Liberia: On Fringes of Key IMF Program Decision, Major Loan Sign for Key Road Projects
Monrovia – In the build-up to the final decision as to whether Liberia would qualify for the International Monetary Fund(IMF) program aimed at rebuilding the country’s economy, Finance and Economic Planning Minister Samuel Tweah, has signed a US$25 million concession loan signing between Liberia and the Overseas Fund for International Development (OFID) for Cornea-Voinjama road.
The signing is part of a multimillion effort by the George Manneh Weah-led government to generate close to US$100 million for key road projects in the country.
The agreement will ensure that Liberia utilizes OFID’s Private Sector Window to support the Liberian private sector.
The OFID private sector and trade finance operations windows are a complementary means for OFID to fulfil its core mission of assisting partner countries in their socioeconomic development. Both mechanisms are important contributors to creating lasting development impact in beneficiary countries and to OFID’s financial sustainability.
Private sector activities promote economic development through financing the establishment and / or growth of productive private enterprise and encouraging the development of local capital markets. OFID provides: loans to companies for projects with developmental aims that are well defined, such as to improve industrial capacity and utilities, and strengthen infrastructure; direct equity investments or investments in private equity fund structures targeting OFID’s sectors of interest; and term loans to financial institutions for on-lending to MSMEs and to improve the capital base of banks.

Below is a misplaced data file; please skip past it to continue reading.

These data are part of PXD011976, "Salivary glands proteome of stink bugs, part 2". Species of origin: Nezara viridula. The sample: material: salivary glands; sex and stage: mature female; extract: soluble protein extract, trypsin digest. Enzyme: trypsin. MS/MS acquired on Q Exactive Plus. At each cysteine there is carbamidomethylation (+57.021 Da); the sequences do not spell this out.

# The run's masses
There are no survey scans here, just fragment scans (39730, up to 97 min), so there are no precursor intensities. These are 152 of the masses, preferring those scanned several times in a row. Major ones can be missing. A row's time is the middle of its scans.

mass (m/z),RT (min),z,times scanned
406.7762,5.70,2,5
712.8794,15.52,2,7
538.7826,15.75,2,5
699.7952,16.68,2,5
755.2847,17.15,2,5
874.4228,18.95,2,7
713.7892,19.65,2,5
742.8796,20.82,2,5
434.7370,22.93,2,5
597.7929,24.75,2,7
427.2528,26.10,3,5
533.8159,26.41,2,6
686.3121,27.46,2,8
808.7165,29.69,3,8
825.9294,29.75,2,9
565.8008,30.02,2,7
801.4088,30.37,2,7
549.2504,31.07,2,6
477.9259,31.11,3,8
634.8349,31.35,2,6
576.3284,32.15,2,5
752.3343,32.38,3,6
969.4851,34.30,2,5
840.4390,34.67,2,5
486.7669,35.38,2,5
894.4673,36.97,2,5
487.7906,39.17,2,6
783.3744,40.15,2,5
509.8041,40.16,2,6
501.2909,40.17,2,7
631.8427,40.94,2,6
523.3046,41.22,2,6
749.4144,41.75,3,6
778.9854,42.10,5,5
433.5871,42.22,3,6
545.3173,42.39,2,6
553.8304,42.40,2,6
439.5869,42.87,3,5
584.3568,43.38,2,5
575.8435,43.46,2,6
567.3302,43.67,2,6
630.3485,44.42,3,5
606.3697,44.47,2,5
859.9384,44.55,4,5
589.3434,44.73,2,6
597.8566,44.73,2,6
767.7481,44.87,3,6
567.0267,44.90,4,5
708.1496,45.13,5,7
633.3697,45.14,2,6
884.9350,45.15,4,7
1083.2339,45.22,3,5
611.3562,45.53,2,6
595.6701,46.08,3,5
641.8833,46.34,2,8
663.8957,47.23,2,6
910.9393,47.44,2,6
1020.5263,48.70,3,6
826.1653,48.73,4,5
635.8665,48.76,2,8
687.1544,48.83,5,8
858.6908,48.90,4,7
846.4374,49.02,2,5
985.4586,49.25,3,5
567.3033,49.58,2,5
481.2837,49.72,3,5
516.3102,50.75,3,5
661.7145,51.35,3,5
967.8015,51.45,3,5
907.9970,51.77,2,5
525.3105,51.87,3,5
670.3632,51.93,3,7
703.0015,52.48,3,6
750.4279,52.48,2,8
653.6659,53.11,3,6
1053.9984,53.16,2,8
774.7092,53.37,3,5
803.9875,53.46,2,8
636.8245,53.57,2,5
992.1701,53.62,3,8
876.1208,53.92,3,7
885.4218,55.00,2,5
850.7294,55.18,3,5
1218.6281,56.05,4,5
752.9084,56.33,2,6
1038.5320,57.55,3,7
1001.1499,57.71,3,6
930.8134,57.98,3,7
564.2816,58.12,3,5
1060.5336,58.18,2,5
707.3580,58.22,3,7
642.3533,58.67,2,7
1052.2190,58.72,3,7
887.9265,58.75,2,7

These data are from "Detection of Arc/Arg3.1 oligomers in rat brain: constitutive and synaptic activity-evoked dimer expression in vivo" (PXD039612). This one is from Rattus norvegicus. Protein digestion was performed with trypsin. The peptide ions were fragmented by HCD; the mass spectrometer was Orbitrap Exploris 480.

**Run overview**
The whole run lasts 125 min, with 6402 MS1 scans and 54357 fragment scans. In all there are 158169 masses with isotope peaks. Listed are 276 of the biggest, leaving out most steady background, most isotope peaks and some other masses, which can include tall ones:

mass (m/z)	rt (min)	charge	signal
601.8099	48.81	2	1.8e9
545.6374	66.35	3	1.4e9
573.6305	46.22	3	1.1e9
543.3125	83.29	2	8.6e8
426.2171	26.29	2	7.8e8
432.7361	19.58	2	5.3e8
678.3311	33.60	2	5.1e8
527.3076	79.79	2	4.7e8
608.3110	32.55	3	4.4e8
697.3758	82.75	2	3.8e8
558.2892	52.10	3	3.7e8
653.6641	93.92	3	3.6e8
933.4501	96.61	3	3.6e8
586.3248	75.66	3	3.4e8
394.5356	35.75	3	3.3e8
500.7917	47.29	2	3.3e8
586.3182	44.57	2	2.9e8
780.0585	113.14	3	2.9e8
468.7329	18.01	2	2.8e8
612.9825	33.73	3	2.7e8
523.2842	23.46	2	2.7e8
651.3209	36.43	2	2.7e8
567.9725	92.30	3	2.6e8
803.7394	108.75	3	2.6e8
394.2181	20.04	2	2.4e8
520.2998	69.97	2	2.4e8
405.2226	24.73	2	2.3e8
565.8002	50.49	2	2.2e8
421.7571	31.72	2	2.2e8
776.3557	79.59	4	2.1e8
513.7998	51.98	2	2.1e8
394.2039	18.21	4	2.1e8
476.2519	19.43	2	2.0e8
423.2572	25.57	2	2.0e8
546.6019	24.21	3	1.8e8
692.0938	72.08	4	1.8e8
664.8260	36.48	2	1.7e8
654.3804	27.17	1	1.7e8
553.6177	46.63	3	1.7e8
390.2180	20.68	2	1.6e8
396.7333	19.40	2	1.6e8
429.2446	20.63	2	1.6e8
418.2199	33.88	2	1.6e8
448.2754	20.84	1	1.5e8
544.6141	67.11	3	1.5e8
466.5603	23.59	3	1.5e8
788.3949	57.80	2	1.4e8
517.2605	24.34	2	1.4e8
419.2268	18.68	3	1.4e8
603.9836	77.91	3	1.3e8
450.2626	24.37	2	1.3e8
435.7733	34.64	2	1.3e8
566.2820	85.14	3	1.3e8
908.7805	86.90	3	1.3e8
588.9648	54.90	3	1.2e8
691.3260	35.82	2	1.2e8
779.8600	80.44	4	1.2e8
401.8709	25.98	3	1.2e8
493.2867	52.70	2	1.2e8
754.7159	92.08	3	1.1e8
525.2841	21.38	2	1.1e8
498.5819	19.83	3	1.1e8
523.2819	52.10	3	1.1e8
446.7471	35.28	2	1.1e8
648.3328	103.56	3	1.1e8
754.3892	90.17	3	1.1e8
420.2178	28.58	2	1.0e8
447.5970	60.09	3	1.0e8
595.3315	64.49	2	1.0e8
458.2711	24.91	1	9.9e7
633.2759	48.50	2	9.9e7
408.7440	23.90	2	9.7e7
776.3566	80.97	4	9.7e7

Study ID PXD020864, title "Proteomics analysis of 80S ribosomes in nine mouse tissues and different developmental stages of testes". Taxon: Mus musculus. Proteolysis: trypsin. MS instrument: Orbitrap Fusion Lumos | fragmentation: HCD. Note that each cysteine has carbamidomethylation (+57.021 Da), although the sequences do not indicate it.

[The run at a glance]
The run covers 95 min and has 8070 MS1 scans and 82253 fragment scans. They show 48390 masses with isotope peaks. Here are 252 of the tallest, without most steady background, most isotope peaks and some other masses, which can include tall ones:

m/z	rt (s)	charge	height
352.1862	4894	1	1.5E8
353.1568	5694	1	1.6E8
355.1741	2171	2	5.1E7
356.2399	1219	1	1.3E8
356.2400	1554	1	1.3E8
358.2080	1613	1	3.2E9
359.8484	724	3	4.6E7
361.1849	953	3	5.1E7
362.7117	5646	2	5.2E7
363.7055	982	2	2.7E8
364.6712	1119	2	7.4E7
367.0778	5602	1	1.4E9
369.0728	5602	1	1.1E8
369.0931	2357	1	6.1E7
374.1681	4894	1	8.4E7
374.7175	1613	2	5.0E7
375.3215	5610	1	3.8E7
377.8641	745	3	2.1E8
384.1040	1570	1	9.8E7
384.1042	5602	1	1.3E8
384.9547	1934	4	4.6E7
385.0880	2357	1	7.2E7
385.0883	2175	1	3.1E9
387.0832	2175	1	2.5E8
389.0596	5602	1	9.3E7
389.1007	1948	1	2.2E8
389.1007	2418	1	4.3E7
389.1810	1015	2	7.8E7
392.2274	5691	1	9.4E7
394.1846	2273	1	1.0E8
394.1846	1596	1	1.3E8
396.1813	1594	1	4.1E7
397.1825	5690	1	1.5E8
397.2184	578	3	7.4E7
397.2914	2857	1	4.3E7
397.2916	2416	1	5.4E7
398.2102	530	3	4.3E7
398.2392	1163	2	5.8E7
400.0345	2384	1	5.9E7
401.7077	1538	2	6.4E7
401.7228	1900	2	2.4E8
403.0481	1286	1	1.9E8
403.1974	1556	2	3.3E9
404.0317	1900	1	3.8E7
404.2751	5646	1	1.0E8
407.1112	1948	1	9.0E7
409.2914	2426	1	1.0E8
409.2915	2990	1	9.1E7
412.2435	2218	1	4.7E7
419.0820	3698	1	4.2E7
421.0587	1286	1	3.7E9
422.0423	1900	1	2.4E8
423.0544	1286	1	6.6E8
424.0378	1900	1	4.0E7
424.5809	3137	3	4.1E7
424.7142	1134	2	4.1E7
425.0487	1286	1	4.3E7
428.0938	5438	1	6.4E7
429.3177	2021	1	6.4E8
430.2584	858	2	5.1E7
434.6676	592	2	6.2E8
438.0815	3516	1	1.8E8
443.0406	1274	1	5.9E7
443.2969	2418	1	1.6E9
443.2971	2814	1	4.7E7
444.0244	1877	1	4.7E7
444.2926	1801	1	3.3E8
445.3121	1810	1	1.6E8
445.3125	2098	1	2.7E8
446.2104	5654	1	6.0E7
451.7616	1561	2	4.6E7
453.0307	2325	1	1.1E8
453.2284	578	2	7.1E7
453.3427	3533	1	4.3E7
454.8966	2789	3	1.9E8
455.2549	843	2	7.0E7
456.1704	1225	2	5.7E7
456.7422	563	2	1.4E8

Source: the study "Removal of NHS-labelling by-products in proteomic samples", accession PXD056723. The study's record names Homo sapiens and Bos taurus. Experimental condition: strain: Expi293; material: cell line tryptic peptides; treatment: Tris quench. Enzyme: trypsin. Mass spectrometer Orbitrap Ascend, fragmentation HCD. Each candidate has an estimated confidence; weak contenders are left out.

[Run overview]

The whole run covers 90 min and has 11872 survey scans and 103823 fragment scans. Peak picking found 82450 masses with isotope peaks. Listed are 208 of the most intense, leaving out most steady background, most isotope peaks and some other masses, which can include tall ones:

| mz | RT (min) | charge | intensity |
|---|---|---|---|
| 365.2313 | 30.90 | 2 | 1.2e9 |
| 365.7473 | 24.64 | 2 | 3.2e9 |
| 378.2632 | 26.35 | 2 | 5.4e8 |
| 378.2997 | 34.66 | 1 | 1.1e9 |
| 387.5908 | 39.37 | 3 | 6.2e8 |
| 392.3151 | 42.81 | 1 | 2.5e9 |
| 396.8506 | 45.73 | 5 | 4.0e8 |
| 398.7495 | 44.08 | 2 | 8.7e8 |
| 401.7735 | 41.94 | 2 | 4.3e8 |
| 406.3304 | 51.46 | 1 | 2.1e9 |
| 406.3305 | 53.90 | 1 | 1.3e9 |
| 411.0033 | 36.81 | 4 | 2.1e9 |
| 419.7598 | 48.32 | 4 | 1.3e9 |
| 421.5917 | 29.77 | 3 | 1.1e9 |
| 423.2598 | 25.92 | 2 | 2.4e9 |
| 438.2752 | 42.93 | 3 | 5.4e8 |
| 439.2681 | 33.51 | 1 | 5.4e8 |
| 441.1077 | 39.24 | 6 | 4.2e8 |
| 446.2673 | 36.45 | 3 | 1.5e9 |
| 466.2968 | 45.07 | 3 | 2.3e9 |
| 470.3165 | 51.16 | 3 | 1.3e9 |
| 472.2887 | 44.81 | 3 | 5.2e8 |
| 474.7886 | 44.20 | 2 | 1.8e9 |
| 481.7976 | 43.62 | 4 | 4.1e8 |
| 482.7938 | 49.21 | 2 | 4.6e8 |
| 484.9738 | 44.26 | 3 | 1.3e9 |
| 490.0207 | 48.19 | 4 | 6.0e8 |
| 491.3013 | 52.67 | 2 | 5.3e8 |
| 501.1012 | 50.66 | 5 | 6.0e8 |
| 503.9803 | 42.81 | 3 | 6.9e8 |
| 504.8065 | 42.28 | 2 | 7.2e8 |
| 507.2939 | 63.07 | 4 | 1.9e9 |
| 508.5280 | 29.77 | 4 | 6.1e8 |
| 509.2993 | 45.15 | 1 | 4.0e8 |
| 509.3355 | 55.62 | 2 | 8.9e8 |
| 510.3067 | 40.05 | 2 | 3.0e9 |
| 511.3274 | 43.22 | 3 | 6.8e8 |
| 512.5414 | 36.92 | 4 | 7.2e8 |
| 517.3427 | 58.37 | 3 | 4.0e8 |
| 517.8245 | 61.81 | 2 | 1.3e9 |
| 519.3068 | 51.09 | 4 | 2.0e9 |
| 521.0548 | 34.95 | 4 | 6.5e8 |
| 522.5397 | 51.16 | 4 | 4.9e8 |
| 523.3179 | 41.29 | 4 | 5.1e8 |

Through trade finance, OFID supports private enterprises and governments by facilitating their import and export requirements. This helps address inventory and working-capital needs and improves the cross-border trade prospects of partner countries. OFID’s trade financing window provides: direct financing or participation in risk sharing programs to support financial institutions and the growth of their international trade activities; and trade financing across the value-chain, including structured commodity finance, working capital finance and pre-export finance to private enterprises or governments.
The minister who is currently in Washington attending the annual meetings of the IMF, also signed a $US20 million World Bank grant for Ganta-Tapita Road Project called SECRAMP, which is been funded by the world Bank and several other development partners through the Liberia Reconstruction Trust Fund(LRTF)using the National Road Fund to bring in private investment to the tone of US$60 million.
The IDA grant which is the part of the World Bank fund helps the world’s poorest countries. IDA lends money on concessional terms. This means that IDA credits have a zero or very low interest charge and repayments are stretched over 30 to 38 years, including a 5- to 10-year grace period.